This is a very detailed book about the influenza epidemic. It was extensively researched. Parts of it are long, drawn out, and perhaps overly detailed. These bits of information are important to completely understand the story, the condition and the events, but the author could have gotten to the same point with a few less details.
On the other hand the entire story is woven into this detailed analysis. There are some parts that are very graphic and NOT for the faint of heart. Parts are heart wrenching. All of it is important to having a clear understanding of the most devastating global epidemic in the world's history. At times it seems too long and too detailed. The end was too preachy, and left me wanting less, but then again it is also important and necessary to build our understanding of future global epidemics.
The story starts in the 1800s and talks about doctors and medical schools. It then flows in a linear fashion into world war one, the pandemic and into the 1950s. John Barry, the author, talks about the formation of heath institutions in the United States. He talks about how Roosevelt was afflicted with Influenza and how this may have set historical events into motion that built the foundations for world war two.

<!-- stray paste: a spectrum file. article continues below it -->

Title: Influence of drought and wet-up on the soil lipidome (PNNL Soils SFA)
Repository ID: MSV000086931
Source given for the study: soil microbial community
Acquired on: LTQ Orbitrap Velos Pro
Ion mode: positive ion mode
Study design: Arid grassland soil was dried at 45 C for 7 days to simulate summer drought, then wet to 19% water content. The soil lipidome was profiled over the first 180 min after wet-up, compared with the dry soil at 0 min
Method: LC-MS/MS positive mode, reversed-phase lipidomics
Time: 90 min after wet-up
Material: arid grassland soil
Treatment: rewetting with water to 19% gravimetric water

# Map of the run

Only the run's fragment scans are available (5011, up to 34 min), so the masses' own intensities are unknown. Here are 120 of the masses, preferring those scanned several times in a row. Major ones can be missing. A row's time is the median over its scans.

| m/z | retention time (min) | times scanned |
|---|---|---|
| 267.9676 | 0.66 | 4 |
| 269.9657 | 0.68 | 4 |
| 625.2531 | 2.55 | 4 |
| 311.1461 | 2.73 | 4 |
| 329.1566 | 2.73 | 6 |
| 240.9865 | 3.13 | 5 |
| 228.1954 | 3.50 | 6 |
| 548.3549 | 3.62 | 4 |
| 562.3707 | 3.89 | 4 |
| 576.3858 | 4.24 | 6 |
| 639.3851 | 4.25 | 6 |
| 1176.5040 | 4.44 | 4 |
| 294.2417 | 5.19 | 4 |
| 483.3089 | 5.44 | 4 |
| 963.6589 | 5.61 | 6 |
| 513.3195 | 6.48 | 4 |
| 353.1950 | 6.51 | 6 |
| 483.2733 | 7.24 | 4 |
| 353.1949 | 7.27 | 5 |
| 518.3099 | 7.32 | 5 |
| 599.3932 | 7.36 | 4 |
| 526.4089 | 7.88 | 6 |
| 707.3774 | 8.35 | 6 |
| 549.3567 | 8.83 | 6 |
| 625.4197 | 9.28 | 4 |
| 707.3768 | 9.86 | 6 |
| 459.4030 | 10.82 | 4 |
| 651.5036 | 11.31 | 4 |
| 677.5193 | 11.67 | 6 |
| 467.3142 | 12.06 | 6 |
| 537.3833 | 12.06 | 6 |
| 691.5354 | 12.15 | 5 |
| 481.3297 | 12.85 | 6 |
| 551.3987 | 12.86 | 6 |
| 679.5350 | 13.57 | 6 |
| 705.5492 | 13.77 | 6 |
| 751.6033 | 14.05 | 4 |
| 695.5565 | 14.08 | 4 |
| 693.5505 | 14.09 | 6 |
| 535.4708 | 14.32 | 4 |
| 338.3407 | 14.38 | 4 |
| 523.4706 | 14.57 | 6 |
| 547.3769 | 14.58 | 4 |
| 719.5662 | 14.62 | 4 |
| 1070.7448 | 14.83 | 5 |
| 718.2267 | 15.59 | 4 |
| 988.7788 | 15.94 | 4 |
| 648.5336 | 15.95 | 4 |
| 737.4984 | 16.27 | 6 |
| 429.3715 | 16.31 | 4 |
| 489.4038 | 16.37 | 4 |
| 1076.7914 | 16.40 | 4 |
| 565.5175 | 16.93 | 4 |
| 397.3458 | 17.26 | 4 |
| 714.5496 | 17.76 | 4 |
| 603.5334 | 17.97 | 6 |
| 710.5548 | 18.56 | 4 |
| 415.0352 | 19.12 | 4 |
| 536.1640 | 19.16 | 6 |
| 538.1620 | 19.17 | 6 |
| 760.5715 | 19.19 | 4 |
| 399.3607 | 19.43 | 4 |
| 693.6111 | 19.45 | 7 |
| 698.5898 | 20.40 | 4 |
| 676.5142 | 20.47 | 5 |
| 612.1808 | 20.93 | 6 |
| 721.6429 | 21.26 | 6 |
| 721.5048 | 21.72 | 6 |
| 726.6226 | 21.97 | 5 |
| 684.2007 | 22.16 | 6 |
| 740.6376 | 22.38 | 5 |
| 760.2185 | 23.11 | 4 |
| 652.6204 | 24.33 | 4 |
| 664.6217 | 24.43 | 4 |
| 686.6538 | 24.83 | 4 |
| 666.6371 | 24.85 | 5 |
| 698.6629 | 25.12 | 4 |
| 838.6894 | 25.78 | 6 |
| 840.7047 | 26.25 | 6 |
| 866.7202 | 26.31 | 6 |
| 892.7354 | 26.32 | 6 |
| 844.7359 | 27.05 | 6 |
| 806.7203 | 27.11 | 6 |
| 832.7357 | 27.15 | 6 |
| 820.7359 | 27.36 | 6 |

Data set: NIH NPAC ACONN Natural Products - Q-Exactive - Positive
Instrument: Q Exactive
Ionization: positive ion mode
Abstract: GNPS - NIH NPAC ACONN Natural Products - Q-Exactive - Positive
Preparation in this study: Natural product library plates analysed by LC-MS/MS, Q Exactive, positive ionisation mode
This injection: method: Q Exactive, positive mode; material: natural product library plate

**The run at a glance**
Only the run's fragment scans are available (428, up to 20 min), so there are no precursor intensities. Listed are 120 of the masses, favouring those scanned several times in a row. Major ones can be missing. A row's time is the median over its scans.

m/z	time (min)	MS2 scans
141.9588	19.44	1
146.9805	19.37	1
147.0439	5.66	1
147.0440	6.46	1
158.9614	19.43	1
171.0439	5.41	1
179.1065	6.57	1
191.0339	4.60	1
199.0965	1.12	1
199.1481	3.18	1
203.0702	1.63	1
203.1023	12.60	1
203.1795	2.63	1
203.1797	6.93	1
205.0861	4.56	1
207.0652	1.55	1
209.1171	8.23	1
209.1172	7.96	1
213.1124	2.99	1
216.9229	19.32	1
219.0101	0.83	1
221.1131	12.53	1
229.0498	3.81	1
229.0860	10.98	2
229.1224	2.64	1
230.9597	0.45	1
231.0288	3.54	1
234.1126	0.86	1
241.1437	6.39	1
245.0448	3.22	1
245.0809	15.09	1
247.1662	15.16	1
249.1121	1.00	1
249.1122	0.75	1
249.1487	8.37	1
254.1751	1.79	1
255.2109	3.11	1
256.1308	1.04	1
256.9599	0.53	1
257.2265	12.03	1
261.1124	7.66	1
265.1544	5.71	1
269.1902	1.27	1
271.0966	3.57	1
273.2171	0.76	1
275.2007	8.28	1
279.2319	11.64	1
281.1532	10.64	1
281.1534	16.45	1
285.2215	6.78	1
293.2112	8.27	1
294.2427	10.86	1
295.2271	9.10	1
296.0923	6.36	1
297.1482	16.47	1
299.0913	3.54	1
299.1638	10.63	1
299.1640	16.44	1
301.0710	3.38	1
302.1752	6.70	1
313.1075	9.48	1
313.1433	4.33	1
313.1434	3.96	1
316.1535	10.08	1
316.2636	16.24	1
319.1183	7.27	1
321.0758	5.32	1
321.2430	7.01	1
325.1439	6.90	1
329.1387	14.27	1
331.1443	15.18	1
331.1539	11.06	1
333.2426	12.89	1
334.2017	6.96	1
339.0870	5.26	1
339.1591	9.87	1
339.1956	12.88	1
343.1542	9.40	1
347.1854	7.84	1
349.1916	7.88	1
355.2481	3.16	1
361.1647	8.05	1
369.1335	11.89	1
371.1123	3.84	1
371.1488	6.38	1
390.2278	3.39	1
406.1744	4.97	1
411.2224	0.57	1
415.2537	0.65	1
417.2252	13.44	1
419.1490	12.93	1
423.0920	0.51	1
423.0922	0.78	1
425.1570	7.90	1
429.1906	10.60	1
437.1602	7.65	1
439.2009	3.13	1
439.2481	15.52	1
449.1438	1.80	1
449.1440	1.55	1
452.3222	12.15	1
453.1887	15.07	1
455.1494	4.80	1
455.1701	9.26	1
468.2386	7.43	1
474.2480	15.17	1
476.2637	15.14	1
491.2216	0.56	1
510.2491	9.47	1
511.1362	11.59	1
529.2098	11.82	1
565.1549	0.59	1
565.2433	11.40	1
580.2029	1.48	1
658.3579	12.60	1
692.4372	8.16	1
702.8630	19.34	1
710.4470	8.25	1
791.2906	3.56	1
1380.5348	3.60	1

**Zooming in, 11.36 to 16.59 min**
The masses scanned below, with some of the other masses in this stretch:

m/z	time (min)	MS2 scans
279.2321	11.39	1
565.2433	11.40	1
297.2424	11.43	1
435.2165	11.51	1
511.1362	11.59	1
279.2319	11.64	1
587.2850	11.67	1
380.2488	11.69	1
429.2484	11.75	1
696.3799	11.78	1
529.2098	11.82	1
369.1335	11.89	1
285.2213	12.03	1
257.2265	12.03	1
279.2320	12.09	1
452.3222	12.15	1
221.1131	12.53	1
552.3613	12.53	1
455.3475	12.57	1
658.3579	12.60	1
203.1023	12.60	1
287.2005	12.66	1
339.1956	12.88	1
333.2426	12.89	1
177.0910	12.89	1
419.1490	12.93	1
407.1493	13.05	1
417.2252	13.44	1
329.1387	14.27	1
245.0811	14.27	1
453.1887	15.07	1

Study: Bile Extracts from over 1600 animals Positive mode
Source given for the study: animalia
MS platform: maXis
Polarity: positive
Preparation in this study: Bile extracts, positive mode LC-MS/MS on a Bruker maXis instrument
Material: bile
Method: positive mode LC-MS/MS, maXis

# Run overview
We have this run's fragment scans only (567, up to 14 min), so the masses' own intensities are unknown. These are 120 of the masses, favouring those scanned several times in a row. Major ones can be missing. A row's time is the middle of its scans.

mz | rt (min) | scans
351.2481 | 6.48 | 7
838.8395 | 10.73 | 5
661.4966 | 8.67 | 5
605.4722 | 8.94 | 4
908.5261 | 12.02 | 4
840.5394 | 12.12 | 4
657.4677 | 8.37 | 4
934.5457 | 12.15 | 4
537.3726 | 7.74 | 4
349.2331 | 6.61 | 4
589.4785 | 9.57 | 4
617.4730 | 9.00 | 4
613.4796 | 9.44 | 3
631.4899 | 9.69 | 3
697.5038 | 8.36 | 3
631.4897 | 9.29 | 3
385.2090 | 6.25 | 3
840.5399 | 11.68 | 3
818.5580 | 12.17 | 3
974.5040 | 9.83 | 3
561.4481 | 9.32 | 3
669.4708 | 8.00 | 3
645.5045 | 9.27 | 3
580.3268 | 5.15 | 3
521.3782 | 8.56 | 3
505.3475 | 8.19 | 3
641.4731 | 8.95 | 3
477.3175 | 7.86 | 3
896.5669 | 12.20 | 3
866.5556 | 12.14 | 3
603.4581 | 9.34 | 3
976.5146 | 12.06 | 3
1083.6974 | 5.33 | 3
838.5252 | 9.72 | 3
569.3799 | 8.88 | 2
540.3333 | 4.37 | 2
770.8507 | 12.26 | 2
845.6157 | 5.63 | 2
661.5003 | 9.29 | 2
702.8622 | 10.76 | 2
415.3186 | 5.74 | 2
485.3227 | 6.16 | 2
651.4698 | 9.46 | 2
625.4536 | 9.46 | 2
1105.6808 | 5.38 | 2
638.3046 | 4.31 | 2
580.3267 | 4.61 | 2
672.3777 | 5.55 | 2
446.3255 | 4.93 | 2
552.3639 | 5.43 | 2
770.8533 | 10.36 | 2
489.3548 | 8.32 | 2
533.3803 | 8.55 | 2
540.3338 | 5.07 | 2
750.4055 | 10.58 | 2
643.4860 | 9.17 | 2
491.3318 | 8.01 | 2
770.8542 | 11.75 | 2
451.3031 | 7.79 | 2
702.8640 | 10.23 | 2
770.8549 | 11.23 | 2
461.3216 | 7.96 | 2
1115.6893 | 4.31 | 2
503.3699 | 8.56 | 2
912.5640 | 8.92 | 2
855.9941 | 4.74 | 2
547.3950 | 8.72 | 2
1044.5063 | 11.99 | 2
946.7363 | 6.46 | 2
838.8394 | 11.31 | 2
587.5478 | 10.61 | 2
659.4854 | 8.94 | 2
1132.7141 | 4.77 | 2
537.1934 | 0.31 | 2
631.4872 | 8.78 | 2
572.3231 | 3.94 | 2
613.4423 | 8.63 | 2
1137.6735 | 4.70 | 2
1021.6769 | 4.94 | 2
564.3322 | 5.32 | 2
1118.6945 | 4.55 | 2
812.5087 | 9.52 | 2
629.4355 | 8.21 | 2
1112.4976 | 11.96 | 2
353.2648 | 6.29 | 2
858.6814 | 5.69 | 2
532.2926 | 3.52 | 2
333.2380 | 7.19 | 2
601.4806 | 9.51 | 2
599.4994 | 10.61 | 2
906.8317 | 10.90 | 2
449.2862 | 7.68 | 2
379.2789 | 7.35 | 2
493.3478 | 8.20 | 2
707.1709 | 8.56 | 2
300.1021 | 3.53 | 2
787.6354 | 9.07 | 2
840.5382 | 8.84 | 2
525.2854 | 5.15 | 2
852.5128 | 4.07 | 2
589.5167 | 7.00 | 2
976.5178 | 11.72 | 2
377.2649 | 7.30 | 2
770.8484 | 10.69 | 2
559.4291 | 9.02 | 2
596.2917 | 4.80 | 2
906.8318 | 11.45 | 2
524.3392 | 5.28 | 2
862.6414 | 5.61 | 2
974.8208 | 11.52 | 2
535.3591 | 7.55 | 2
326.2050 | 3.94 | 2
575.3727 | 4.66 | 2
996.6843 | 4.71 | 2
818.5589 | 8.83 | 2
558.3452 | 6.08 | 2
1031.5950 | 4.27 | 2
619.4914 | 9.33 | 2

This is a fantastic book and offers a great piece of American history, and the birth of modern epidemiology. It is worth your time and energy to finish.
I have not read the print version of The Great Influenza.
The pace was actually quite fast, and kept it interesting, with much historical interest.
Some portions of the book seemed overly dramatic; however, this was a huge event that we learn little about. People living now generally have no idea how serious this was. It is the reason that we hear so much concern for the various influenza out-breaks around the world. The book is enjoyable to listen to. I recommend it to anyone interested in historical medicine.
If you are into detailed discussion of medical training, in the 19th century, the first third of this book is for you.